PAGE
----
For many years, U.S.-based companies’ shipment of jobs overseas has distressed many Americans. Given the state of the American economy, though, it’s becoming more apparent that bringing some jobs back is an economic need, not a knee-jerk principle.
Unemployment is still high, and many Americans continue to suffer. They’re unemployed or underemployed. Many have taken part-time jobs; they’re working hard and still can’t make ends meet.
Some huge American companies aren’t helping. They’re still eroding our advantage by engaging in counterproductive behaviors like mass layoffs. Fortunately, there are glimmers of hope. Some companies’ positive moves may be more about economics than altruism, but they’re a step in the right direction in terms of helping America.
Some of the disappointments are galling. Cisco Systems, Inc. (NASDAQ:CSCO) announced its plans to lay off 4,000 employees, despite the fact that it remains profitable, reported good sales figures last quarter, and has cash on the balance sheet.
In terms of our current topic, Cisco Systems, Inc. (NASDAQ:CSCO) is no new offender. If you look up the record, it’s conducted many mass layoffs over the years. In 2011, it slashed 9% of its workforce, or 6,500 jobs; it then turned around and said it would ship 5,000 jobs to Mexico and to the infamous Foxconn in China.
I can think of many reasons not to invest in Cisco Systems, Inc. (NASDAQ:CSCO); serial layoffs and shipping jobs overseas are the tip of the iceberg. For example, the currently haunting idea that Cisco Systems, Inc. (NASDAQ:CSCO) may be becoming less competitive should bring up one key question: Has its serial layoff strategy hurt it, even if short-term traders cheered it on?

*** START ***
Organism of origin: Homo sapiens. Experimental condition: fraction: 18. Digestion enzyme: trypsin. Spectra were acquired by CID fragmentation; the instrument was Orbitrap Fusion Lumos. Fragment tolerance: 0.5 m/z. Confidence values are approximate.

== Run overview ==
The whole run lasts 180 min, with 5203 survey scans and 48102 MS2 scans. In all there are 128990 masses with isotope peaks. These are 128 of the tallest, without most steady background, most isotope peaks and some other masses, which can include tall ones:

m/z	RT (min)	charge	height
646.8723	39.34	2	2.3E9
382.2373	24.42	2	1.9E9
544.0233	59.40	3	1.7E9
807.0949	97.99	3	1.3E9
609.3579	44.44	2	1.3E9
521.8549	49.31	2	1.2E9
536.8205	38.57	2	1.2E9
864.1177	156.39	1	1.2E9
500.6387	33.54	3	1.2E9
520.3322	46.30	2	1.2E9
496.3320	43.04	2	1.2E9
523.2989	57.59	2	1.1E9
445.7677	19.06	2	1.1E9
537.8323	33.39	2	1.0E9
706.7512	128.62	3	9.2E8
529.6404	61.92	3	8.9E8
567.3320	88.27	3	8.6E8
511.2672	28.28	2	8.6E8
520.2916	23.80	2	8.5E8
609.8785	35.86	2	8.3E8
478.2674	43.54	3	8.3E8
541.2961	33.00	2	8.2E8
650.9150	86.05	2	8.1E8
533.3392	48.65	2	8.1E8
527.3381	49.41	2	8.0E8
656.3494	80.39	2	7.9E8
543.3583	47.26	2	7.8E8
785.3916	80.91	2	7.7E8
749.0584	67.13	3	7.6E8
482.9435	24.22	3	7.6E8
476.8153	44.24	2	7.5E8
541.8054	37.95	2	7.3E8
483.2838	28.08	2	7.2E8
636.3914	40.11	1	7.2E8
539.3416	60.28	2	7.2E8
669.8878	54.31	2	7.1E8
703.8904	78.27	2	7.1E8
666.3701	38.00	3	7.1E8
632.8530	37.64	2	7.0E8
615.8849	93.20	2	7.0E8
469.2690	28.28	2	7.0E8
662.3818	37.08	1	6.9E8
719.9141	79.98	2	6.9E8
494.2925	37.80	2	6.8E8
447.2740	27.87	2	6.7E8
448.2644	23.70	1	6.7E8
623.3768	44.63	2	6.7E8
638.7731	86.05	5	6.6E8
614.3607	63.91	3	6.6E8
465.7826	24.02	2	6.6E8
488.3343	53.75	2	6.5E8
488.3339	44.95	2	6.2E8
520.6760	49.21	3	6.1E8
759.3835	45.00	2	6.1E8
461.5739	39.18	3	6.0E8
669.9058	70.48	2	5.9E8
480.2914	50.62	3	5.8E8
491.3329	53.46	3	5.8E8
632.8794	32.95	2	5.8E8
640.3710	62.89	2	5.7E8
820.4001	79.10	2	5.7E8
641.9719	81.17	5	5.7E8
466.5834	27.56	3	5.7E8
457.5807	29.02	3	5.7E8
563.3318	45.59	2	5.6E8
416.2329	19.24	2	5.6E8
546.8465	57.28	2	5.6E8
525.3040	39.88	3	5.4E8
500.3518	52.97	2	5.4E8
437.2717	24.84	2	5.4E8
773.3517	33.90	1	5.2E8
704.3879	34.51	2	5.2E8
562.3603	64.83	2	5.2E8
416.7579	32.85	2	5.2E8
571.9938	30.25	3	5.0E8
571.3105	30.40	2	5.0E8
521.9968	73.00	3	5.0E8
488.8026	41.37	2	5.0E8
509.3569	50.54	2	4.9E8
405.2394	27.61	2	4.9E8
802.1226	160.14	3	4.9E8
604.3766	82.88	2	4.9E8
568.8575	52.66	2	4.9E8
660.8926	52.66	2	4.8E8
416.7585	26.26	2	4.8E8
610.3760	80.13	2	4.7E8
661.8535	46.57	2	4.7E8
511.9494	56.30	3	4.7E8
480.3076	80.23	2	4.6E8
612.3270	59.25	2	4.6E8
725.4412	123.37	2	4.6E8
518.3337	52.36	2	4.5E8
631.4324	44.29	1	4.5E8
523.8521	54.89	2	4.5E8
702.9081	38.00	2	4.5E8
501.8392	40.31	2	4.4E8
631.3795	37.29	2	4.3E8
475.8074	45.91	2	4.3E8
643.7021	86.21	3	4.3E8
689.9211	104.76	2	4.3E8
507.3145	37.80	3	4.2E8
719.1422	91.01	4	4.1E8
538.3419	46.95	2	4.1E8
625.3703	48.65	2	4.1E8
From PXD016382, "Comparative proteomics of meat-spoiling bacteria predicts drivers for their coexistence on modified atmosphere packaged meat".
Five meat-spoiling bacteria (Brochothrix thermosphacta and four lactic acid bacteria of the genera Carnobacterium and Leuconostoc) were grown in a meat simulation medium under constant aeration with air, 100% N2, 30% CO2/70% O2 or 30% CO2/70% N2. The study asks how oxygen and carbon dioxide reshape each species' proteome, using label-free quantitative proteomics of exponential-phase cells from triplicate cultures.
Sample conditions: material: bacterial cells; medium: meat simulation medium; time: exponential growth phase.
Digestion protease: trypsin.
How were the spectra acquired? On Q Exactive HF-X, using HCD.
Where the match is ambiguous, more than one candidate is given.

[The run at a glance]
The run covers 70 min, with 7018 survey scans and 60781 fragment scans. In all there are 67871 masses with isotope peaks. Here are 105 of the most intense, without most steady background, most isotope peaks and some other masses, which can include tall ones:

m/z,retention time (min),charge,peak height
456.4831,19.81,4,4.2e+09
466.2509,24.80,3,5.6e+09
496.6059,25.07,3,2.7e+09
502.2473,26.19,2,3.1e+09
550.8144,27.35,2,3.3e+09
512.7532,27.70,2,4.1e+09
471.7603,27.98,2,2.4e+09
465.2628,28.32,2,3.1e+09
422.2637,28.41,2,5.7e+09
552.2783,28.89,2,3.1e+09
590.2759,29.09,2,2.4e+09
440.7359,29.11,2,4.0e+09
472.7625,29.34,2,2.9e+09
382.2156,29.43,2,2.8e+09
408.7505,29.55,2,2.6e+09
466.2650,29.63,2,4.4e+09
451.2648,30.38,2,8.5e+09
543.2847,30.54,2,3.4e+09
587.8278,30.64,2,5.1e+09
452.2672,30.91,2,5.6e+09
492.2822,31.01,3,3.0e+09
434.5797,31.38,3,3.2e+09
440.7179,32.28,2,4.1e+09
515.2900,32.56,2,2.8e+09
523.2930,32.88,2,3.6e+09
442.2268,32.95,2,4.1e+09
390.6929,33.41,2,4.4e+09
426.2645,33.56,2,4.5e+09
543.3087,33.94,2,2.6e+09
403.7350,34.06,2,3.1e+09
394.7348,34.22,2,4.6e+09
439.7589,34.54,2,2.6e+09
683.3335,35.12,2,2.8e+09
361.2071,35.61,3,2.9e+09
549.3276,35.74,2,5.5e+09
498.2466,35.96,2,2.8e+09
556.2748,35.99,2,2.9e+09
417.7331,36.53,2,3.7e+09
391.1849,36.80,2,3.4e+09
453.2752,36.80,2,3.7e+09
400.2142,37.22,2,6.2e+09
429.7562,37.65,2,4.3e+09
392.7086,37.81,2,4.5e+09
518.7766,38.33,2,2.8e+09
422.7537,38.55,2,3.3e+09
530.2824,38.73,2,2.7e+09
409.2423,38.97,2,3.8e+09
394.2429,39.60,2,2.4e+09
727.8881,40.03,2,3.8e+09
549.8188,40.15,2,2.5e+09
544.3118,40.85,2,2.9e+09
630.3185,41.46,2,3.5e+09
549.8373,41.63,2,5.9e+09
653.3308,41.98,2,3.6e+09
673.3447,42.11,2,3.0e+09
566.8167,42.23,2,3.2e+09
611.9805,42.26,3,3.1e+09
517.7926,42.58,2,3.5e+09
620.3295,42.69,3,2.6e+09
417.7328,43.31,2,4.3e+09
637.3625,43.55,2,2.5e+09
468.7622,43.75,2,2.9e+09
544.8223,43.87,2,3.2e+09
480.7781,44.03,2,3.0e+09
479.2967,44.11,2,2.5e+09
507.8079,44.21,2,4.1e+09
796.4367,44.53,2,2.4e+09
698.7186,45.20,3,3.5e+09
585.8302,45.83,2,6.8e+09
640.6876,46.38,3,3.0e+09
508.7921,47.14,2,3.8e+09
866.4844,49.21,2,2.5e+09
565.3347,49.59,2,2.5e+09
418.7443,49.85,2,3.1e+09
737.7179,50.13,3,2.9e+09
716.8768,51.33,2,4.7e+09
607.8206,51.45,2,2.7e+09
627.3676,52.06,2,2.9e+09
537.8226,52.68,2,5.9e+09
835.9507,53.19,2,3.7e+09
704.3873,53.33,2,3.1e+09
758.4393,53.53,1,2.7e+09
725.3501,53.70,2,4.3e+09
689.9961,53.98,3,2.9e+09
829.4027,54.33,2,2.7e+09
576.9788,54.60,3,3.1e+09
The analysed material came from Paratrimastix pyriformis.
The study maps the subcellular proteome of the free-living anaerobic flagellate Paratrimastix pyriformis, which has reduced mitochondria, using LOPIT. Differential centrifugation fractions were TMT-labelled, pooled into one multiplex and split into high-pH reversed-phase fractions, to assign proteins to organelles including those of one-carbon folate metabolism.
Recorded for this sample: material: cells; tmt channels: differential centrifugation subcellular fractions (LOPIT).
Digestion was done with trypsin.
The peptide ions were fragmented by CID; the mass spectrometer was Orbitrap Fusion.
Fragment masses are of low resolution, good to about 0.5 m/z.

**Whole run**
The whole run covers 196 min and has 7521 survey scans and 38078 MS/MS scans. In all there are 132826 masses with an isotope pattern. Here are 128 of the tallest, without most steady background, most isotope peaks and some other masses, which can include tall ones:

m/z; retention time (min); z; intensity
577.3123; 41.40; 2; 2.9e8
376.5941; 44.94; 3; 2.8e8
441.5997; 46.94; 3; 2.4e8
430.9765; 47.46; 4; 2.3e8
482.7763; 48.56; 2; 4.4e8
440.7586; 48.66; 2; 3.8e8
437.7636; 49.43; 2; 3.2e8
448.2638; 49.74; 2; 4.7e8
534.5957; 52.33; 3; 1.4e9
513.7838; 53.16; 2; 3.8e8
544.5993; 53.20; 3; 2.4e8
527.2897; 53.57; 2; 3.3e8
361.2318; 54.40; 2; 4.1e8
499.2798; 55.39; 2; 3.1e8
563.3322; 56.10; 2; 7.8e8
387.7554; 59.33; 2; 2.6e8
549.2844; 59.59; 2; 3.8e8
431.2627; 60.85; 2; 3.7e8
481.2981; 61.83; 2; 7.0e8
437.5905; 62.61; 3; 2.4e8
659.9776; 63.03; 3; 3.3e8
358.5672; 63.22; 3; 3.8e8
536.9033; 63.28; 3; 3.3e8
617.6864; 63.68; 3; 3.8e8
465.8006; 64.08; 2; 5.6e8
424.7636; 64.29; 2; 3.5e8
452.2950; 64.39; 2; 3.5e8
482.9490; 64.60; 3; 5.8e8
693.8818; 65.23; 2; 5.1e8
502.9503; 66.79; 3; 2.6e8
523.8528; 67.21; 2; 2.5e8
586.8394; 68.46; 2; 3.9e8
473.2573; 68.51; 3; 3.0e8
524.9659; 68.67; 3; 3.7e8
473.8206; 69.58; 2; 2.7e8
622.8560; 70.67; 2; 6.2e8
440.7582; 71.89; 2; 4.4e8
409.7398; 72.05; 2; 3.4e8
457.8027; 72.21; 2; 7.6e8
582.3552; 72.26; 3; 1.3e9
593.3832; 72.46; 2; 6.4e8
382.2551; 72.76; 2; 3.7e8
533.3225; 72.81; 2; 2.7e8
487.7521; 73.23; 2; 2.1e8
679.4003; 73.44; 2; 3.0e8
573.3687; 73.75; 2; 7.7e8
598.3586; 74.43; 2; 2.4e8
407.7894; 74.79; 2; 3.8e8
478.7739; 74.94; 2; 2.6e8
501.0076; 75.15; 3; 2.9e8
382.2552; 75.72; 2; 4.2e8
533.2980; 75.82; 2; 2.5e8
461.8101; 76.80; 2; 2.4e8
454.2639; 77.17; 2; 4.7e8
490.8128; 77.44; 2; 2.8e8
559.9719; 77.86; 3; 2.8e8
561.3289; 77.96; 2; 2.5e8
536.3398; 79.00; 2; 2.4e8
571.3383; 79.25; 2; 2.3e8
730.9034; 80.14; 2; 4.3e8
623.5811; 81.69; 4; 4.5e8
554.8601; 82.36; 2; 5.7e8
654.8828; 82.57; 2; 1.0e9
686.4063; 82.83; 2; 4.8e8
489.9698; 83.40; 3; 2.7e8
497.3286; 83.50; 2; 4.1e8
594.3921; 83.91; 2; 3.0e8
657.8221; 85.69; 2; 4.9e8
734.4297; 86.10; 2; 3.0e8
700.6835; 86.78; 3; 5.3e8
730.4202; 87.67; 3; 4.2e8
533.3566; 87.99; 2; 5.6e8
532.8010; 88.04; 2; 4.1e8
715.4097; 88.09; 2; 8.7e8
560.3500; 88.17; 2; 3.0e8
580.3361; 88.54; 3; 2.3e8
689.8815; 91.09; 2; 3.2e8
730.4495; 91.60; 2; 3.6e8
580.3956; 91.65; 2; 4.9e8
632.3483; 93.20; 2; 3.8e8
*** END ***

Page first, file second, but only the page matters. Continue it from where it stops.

As disappointing as that may be, though, some companies are indicating a sea change under way, bringing jobs back to our shores.
In August, MarketWatch reported on a manufacturing summit attended by some of our most massive companies and public officials, and some corporate heads revealed interesting news.
Jeffrey Immelt, the well-known head of General Electric Company (NYSE:GE), pointed out that that household name is increasingly manufacturing energy-efficient light bulbs in the U.S.
It was easy to view Wal-Mart Stores, Inc. (NYSE:WMT)‘s vow to stock $50 billion worth of “Made in the USA” items over the next decades with a jaundiced eye. At the summit, Wal-Mart Stores, Inc. (NYSE:WMT)’s U.S. head pointed out that the economics of bringing jobs here make “total sense.”